How To Care for Your Kid's Scalp: Top 11 Tips for Parents
Scalp care is important, regardless of your age. Scalp care for kids, however, is particularly important as they need extra care since it’s more tender than an adult scalp. Here, we share tips on how to look after your child's scalp.
1. Scalp massage
Research has shown that massaging the scalp can help boost hair growth. Massage increases blood circulation and in turn helps strengthen hair follicles. To leverage this technique on your little one, use a natural oil while massaging the scalp to moisturize and increase circulation at the same time! It's recommended to perform a 5 minute scalp massage daily without and with oil at least once a week.
It's also a nice spa treat for your little one--it's very relaxing!
2. Avoid tight hairstyles
Tight hairstyles can damage the scalp and actually cause children to scratch it, which also isn't good. Using hairstyles that aren’t too tight against the scalp allows it to breathe effectively.
Instead, use non-manipulative hairstyles such as banding, which are great for helping kids' hair grow and giving their scalp room to breathe.
3. Use gentle moisturizing hair products
Maintaining moisture in textured hair is important to avoid dandruff on the scalp. However, it's important to use moisturizing hair products that are more suited for children because they tend to be lighter. Using light moisturizing products such as argan oil, for example, is a good way to moisturize without being too heavy or risking excess product build up.
4. Avoid harsh chemical treatments and heat
Thankfully, the use of relaxers is on the decline and we would certainly never recommend using kiddy perms or relaxers on your tender headed kiddos! These harsh chemicals can leave burns on the scalp and are just generally not good practice for taking care of your child's scalp.
However, it's not just relaxers that should be avoided. Straightening your child's hair regularly and using excessive heat can also be harsh on the scalp.
Avoid straightening your child's hair before their teenage years. Leaving their hair in its natural state as long as possible is the best way to let their scalp organically mature with minimal tension.
5. Examine the scalp for problems regularly
Common signs of scalp issues include itchiness, irritation, redness, hair loss and more. By examining the state of your child's scalp routinely--and their hair directly--you would notice any changes and determine whether or not you need to spend more time caring for their scalp and/or hair. Prevention is always better than cure!
6. Shampoo regularly
There's a myth that exists in the Black hair community that says that you shouldn't wash afro hair regularly. However, this is simply not true.
In fact, by choosing to neglect cleaning your child's hair and scalp, you are depriving them from a healthy hair journey. Trichologists recommend shampooing and washing your hair at least every 7 days-14 days.
Shampooing regularly helps cleanse the scalp from product build up and remove any gunk or dry flakes that may be present on your child's hair.
We know kids play a lot, so shampooing also helps remove anything that may have got caught in their hair.
Think about it- would you neglect washing your body for over a month? Of course not, so why do the same with your scalp? It is skin after all!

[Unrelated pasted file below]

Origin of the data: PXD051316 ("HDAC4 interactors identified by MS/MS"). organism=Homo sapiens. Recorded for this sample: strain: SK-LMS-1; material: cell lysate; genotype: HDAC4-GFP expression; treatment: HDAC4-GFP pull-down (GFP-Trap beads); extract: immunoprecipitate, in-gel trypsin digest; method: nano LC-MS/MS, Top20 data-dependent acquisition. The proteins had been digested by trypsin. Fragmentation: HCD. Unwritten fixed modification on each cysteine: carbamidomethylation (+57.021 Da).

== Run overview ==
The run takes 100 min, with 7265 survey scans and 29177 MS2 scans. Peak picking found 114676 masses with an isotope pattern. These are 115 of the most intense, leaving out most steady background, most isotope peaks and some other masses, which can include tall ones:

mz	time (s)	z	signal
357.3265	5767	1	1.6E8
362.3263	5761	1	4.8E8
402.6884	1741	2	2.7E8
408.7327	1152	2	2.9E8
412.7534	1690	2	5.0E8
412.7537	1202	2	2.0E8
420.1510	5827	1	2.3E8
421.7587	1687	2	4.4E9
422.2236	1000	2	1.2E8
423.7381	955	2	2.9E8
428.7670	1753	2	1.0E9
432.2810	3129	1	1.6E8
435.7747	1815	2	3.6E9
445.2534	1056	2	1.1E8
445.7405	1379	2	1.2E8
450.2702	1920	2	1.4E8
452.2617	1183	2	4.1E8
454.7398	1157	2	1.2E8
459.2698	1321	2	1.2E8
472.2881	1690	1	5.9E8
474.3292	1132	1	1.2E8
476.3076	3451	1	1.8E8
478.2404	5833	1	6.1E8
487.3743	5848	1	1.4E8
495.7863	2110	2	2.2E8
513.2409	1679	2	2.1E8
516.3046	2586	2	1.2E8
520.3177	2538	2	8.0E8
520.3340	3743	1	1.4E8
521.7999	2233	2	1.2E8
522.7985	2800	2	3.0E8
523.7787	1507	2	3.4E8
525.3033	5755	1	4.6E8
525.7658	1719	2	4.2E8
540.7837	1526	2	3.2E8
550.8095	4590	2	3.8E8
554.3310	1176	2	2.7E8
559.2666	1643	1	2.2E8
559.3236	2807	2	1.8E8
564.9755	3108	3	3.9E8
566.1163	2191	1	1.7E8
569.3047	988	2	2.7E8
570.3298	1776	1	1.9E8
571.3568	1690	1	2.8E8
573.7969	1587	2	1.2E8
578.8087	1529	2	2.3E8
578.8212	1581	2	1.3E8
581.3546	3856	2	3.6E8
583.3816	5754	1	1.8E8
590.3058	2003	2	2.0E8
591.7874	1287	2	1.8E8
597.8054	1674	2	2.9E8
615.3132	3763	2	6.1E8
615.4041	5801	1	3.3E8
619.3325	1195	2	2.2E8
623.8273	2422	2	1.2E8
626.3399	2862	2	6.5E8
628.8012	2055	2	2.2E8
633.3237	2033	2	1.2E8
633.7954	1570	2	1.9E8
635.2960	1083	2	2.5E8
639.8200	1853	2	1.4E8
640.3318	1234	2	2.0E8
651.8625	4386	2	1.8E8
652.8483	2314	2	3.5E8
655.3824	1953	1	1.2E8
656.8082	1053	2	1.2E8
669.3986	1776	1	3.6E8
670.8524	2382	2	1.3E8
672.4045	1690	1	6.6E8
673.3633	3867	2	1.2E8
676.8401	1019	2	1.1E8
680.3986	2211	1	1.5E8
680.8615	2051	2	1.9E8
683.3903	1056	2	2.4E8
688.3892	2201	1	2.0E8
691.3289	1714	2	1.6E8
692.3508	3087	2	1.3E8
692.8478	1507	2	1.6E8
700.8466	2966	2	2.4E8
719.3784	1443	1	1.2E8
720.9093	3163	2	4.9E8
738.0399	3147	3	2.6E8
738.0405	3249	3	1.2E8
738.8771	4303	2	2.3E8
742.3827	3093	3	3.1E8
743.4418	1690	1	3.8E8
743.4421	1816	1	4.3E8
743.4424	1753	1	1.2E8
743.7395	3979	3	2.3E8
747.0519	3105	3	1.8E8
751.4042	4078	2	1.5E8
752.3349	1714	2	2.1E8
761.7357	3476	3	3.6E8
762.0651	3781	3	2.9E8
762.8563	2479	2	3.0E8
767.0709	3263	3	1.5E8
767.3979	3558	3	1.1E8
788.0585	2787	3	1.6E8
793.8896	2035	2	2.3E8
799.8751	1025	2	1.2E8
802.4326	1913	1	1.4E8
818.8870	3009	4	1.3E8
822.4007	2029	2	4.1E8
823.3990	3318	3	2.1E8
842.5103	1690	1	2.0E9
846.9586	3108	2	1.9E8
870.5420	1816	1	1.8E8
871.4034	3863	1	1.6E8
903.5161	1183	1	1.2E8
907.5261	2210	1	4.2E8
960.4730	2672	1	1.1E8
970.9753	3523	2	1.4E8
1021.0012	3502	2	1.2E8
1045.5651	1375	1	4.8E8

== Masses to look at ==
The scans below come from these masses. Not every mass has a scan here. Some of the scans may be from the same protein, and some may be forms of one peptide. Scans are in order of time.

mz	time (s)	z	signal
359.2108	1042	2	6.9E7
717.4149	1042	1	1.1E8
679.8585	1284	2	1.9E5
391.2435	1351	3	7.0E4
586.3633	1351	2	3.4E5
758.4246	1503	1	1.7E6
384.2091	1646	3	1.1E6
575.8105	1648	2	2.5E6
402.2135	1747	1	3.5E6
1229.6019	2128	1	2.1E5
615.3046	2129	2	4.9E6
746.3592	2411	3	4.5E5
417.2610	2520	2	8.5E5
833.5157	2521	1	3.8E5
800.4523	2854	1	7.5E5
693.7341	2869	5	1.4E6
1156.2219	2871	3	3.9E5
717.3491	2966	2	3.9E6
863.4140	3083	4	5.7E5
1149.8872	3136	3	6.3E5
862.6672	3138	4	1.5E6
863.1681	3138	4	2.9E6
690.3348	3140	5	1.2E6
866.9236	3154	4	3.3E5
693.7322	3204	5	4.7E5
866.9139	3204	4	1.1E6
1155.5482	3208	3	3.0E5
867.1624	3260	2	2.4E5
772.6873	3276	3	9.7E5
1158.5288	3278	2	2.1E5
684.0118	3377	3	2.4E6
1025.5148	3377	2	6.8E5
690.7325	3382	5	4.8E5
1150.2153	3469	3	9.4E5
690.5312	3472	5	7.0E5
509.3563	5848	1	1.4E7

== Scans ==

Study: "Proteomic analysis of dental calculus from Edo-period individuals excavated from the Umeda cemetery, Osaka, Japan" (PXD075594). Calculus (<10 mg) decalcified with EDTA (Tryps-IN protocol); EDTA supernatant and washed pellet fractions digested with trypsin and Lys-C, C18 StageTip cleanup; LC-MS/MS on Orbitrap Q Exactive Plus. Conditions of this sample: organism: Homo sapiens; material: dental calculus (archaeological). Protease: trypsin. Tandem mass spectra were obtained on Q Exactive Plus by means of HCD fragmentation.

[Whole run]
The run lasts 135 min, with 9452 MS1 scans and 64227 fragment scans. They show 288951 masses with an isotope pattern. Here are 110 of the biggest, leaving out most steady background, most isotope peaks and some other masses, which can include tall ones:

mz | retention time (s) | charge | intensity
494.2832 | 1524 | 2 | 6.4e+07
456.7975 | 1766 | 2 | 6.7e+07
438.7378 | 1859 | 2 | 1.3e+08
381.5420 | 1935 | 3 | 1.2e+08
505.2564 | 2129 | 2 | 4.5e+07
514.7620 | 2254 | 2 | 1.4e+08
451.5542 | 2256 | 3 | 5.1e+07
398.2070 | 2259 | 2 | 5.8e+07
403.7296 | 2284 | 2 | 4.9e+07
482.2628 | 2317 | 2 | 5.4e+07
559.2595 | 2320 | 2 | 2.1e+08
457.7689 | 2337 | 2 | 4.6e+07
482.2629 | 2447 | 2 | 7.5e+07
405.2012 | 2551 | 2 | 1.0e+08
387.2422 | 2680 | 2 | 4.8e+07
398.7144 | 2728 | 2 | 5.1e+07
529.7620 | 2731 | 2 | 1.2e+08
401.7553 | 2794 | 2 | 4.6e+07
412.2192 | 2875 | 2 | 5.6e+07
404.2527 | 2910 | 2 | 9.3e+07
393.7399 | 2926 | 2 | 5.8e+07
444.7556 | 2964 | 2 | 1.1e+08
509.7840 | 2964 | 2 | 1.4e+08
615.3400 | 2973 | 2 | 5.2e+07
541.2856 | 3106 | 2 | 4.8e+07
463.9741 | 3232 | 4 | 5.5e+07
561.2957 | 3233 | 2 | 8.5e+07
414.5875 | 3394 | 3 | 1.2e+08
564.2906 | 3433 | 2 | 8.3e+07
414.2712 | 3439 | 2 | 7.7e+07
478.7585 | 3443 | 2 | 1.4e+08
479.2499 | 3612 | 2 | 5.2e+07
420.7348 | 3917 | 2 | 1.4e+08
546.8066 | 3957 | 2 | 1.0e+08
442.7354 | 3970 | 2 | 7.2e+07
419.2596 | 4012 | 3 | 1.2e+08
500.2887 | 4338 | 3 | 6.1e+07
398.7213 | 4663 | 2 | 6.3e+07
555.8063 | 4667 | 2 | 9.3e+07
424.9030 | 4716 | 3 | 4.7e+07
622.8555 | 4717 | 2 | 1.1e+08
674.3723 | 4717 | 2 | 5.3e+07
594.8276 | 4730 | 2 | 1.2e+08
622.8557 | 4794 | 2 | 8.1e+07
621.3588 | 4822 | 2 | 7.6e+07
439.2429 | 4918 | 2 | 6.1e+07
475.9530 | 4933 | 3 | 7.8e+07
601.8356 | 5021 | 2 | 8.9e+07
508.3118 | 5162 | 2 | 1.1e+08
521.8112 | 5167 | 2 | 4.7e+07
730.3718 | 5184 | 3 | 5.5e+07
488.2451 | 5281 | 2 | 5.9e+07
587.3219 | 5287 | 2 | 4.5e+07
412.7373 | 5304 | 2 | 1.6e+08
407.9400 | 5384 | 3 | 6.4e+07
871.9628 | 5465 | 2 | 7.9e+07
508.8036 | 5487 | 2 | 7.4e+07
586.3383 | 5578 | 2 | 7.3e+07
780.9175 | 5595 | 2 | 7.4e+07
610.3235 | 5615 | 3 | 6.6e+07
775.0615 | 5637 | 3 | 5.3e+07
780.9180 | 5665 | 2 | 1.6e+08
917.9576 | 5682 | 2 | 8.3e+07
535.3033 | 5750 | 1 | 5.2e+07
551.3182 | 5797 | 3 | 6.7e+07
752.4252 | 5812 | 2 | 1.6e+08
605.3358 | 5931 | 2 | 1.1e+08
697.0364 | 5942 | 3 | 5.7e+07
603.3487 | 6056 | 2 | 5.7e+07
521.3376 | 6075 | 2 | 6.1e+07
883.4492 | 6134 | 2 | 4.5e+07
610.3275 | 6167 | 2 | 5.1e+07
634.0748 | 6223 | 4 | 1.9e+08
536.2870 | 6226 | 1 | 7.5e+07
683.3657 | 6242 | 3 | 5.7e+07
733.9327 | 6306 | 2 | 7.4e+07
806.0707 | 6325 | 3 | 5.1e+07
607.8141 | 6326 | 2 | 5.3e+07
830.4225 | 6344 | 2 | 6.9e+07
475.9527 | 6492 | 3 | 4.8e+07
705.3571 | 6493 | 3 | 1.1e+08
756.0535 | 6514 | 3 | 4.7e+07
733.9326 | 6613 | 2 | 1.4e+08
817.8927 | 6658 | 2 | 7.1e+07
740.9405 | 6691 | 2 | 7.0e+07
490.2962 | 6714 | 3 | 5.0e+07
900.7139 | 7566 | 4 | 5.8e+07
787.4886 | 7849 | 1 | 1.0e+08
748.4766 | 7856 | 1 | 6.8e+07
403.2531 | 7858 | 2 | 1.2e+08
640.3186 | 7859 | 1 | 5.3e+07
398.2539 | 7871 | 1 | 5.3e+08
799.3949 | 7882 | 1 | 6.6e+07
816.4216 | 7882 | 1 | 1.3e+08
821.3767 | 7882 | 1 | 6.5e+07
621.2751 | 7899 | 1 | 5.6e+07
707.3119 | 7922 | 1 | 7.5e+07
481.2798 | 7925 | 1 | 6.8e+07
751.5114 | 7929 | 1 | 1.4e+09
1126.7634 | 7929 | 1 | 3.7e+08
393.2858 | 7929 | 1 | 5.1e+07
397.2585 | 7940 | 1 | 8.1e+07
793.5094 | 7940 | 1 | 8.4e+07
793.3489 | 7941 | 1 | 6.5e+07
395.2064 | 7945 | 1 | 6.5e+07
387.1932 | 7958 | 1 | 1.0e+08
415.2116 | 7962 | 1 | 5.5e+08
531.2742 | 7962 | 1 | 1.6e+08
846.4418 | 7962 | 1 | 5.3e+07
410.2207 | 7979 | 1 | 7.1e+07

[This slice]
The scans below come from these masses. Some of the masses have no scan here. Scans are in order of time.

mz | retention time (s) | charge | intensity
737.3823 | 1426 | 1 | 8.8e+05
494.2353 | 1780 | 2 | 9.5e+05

7. Condition regularly
Once you've shampooed your child's hair, follow up with a gentle conditioner to help impart moisture back into the hair. Shampooing cleanses the scalp, whereas conditioner moisturizes it. This is particularly important for textured hair that is naturally more dry and therefore needs extra help to maintain moisture.
8. Eat Well
Whatever we put into and onto our body will inevitably impact our body’s performance. So, yes, what you're feeding your kids can make a difference when it comes to the health of their scalp.
Developing a regular habit of feeding your kids well balanced meals that include nutrient dense foods such as whole fruits and vegetables is definitely worth the extra effort.
Teaching kids to eat well at a young age will serve them well physically, mentally and emotionally when they grow up!
9. Consider other pre-existing conditions
Although the scalp is considered to be a part of hair care, the scalp is comprised of skin. So, if your child has pre-existing conditions such as psoriasis or eczema that make the skin dry or flaky, these conditions can also manifest on the scalp.
If this is the case, you may need to create a more tailored hair care routine for your child. Be more mindful of the type of ingredients in the products you are using in your child's hair.
Some of the ingredients may aggravate the scalp and make it worse. Simple products with few ingredients and fragrance free hair products may be a better option in this case. We also highly recommend consulting your child’s dermatologist or pediatrician before using any new products to treat your child’s scalp if he or she has a pre-existing skin condition.
10. Don't Over Moisturize
While it's good to moisturize the scalp to avoid dandruff, it's equally important to not overdo this, as it could lead to scalp damage. When the scalp has too much product build up, it can lead to clogged scalp pores. This makes it more difficult for the natural oil, sebum, from the scalp to push through and naturally moisturize the scalp. It becomes difficult for the scalp to breathe, so ensure your child’s scalp has a healthy balance of moisture.
11. Follow a Nighttime Haircare Routine
At the end of the day, when your child lays their head down to rest, you want to make sure their tender scalp is comfortable. Thankfully, our pillowcases are specifically designed for this! They’re soft and gentle against your child's hair and scalp, giving them the protection they need for a good night's rest. Also, check out our super soft and cozy pillows, here!
Here's a scalp massage tutorial worth checking out!